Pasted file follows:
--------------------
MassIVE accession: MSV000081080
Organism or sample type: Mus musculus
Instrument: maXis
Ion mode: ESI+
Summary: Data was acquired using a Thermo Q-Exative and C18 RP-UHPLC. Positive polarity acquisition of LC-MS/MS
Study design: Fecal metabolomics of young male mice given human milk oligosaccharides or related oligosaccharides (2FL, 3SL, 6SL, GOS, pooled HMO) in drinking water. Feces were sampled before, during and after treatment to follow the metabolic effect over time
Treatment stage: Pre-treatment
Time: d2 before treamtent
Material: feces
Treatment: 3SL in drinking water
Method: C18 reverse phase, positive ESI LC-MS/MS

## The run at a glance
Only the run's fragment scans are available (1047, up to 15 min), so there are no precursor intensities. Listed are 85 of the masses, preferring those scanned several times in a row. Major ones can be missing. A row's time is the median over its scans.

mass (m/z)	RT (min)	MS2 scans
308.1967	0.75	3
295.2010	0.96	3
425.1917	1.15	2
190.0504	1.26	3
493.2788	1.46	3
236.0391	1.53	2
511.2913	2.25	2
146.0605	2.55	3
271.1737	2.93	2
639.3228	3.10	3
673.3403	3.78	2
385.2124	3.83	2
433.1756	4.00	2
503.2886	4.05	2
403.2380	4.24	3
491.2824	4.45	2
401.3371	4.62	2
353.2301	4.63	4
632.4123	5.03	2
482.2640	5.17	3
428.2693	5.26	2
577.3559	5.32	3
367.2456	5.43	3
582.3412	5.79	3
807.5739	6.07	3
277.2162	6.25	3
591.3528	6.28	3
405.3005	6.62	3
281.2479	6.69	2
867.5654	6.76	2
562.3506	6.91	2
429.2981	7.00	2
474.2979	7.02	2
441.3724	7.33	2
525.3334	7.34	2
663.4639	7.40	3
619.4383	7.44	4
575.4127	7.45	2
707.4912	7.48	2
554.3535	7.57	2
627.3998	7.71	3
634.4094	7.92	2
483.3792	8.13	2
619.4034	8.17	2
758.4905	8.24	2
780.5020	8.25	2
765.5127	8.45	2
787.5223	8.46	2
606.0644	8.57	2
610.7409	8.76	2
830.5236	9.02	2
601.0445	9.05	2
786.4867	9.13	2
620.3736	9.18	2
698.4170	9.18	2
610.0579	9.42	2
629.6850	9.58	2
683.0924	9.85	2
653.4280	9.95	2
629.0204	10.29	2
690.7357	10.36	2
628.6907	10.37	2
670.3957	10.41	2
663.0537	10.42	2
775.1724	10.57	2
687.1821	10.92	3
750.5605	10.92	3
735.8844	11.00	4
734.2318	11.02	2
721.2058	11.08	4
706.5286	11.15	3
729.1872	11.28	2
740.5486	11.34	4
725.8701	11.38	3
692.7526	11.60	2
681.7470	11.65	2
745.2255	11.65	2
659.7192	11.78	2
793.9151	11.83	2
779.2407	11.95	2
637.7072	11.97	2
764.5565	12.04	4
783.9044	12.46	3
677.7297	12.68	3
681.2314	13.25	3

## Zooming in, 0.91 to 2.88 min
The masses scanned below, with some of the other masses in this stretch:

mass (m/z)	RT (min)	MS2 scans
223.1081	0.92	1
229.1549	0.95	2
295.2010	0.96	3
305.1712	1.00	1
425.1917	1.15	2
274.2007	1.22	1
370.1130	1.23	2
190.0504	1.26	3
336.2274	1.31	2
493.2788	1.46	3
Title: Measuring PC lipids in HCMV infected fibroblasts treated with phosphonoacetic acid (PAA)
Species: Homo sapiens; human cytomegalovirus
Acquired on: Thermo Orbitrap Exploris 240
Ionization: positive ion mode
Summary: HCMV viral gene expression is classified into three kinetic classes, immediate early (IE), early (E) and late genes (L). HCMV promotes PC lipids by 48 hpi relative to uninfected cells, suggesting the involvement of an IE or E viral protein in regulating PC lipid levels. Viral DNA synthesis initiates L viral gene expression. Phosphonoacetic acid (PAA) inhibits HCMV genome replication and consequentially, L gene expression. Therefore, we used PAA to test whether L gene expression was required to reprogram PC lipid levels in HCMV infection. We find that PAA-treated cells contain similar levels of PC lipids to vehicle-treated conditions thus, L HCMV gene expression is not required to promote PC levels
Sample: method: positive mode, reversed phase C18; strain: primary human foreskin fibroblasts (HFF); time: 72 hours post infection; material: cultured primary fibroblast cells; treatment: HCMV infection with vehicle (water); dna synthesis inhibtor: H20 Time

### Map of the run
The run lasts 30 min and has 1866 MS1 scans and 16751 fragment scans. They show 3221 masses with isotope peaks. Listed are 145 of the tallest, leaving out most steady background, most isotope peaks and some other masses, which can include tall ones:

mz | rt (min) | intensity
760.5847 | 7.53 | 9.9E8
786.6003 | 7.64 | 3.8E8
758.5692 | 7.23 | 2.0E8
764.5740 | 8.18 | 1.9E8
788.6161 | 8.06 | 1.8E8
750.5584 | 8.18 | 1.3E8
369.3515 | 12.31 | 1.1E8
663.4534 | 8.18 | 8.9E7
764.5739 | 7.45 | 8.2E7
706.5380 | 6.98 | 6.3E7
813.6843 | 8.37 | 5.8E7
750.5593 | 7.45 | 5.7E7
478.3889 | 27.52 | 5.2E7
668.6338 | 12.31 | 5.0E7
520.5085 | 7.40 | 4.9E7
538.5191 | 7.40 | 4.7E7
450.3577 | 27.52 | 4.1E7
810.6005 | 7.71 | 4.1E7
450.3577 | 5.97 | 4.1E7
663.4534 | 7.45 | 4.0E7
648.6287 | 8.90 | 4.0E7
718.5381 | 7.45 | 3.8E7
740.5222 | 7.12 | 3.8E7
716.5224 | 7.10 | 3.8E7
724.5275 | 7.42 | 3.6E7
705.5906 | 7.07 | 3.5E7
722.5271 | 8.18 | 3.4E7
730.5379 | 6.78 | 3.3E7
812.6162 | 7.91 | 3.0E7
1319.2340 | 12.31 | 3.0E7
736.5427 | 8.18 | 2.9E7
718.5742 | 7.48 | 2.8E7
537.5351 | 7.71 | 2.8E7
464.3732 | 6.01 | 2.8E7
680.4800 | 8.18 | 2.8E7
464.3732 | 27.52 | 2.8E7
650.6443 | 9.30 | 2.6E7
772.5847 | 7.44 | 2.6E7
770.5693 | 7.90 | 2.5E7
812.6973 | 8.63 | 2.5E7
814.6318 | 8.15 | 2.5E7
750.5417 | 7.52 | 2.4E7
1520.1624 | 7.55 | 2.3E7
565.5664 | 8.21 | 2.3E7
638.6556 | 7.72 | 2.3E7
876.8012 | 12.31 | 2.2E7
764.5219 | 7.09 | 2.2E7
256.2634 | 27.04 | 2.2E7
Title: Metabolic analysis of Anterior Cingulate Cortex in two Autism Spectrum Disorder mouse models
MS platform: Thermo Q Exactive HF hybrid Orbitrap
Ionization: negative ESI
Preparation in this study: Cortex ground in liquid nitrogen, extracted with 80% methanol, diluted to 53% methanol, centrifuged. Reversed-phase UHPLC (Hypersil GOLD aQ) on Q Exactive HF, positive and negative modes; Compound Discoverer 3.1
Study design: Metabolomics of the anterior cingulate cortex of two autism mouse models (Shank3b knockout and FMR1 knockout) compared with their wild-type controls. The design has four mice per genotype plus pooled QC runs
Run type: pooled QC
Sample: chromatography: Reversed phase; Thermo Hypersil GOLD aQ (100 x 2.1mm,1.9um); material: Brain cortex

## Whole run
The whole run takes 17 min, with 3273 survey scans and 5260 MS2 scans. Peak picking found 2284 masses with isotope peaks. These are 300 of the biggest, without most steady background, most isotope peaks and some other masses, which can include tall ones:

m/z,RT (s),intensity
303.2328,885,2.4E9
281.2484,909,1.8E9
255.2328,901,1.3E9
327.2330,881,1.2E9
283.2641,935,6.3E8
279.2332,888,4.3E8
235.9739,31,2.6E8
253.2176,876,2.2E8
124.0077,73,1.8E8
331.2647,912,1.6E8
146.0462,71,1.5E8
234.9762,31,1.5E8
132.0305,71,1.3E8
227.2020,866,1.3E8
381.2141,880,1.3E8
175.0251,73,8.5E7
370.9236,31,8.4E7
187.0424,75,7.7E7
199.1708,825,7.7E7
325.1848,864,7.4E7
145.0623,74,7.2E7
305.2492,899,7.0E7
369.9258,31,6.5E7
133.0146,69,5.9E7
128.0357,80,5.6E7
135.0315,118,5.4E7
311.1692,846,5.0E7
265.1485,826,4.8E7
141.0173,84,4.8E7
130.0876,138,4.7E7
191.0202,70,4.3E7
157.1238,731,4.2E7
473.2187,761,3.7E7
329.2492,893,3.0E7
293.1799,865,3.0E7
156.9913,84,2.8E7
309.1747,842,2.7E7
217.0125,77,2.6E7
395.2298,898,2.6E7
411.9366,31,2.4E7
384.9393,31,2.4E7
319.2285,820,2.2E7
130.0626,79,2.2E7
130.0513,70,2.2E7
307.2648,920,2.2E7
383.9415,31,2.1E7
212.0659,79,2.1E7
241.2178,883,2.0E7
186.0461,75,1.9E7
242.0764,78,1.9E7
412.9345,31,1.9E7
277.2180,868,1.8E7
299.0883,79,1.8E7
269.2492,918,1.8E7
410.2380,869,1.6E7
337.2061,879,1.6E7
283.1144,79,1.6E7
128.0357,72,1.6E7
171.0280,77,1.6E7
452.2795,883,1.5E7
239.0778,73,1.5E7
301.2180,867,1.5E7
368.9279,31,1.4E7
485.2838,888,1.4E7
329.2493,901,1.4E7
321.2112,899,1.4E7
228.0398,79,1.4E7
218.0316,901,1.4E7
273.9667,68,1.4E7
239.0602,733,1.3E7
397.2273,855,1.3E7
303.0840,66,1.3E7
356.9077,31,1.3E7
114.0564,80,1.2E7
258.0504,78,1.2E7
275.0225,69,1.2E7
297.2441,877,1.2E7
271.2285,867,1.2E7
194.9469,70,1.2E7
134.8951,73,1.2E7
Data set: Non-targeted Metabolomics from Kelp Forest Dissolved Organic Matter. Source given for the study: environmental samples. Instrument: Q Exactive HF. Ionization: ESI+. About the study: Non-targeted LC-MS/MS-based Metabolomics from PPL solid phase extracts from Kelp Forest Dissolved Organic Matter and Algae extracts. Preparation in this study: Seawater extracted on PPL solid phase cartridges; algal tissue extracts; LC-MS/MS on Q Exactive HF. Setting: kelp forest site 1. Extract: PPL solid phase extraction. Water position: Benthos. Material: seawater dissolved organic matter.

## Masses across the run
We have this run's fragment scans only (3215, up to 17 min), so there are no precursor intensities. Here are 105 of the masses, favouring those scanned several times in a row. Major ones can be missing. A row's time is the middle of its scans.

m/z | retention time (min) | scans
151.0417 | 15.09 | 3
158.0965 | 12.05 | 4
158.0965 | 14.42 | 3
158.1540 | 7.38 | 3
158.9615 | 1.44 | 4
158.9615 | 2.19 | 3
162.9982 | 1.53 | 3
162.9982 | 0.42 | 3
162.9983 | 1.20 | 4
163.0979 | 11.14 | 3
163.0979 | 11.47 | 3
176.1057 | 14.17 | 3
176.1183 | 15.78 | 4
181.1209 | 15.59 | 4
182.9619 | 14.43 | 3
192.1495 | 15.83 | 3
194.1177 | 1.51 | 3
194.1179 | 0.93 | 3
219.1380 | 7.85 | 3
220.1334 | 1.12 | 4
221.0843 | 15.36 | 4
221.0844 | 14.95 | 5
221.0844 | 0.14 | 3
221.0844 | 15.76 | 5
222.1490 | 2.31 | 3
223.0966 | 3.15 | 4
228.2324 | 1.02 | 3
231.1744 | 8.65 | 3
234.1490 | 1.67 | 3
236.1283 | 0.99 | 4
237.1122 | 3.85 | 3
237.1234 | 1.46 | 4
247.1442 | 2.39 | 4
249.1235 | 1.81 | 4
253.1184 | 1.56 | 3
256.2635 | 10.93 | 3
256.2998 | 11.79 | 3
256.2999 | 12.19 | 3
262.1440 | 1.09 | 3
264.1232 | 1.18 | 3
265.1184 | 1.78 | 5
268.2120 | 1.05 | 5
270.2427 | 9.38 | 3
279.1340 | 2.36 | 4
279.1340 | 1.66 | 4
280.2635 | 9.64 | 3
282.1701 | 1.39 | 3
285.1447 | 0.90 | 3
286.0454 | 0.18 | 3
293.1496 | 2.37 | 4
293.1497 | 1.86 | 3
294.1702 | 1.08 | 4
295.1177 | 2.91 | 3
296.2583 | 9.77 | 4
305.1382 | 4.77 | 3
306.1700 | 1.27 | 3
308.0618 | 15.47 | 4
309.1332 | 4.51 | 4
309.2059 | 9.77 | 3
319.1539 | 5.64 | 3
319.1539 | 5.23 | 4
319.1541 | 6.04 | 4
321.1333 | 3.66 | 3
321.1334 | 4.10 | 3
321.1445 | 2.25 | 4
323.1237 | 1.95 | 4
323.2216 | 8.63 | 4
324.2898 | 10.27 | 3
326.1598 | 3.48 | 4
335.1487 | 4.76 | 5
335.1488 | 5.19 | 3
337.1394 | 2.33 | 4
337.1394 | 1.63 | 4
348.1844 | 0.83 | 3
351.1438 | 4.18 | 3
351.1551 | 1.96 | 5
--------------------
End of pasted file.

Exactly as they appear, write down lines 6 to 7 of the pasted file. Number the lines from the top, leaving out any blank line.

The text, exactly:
Study design: Fecal metabolomics of young male mice given human milk oligosaccharides or related oligosaccharides (2FL, 3SL, 6SL, GOS, pooled HMO) in drinking water. Feces were sampled before, during and after treatment to follow the metabolic effect over time
Treatment stage: Pre-treatment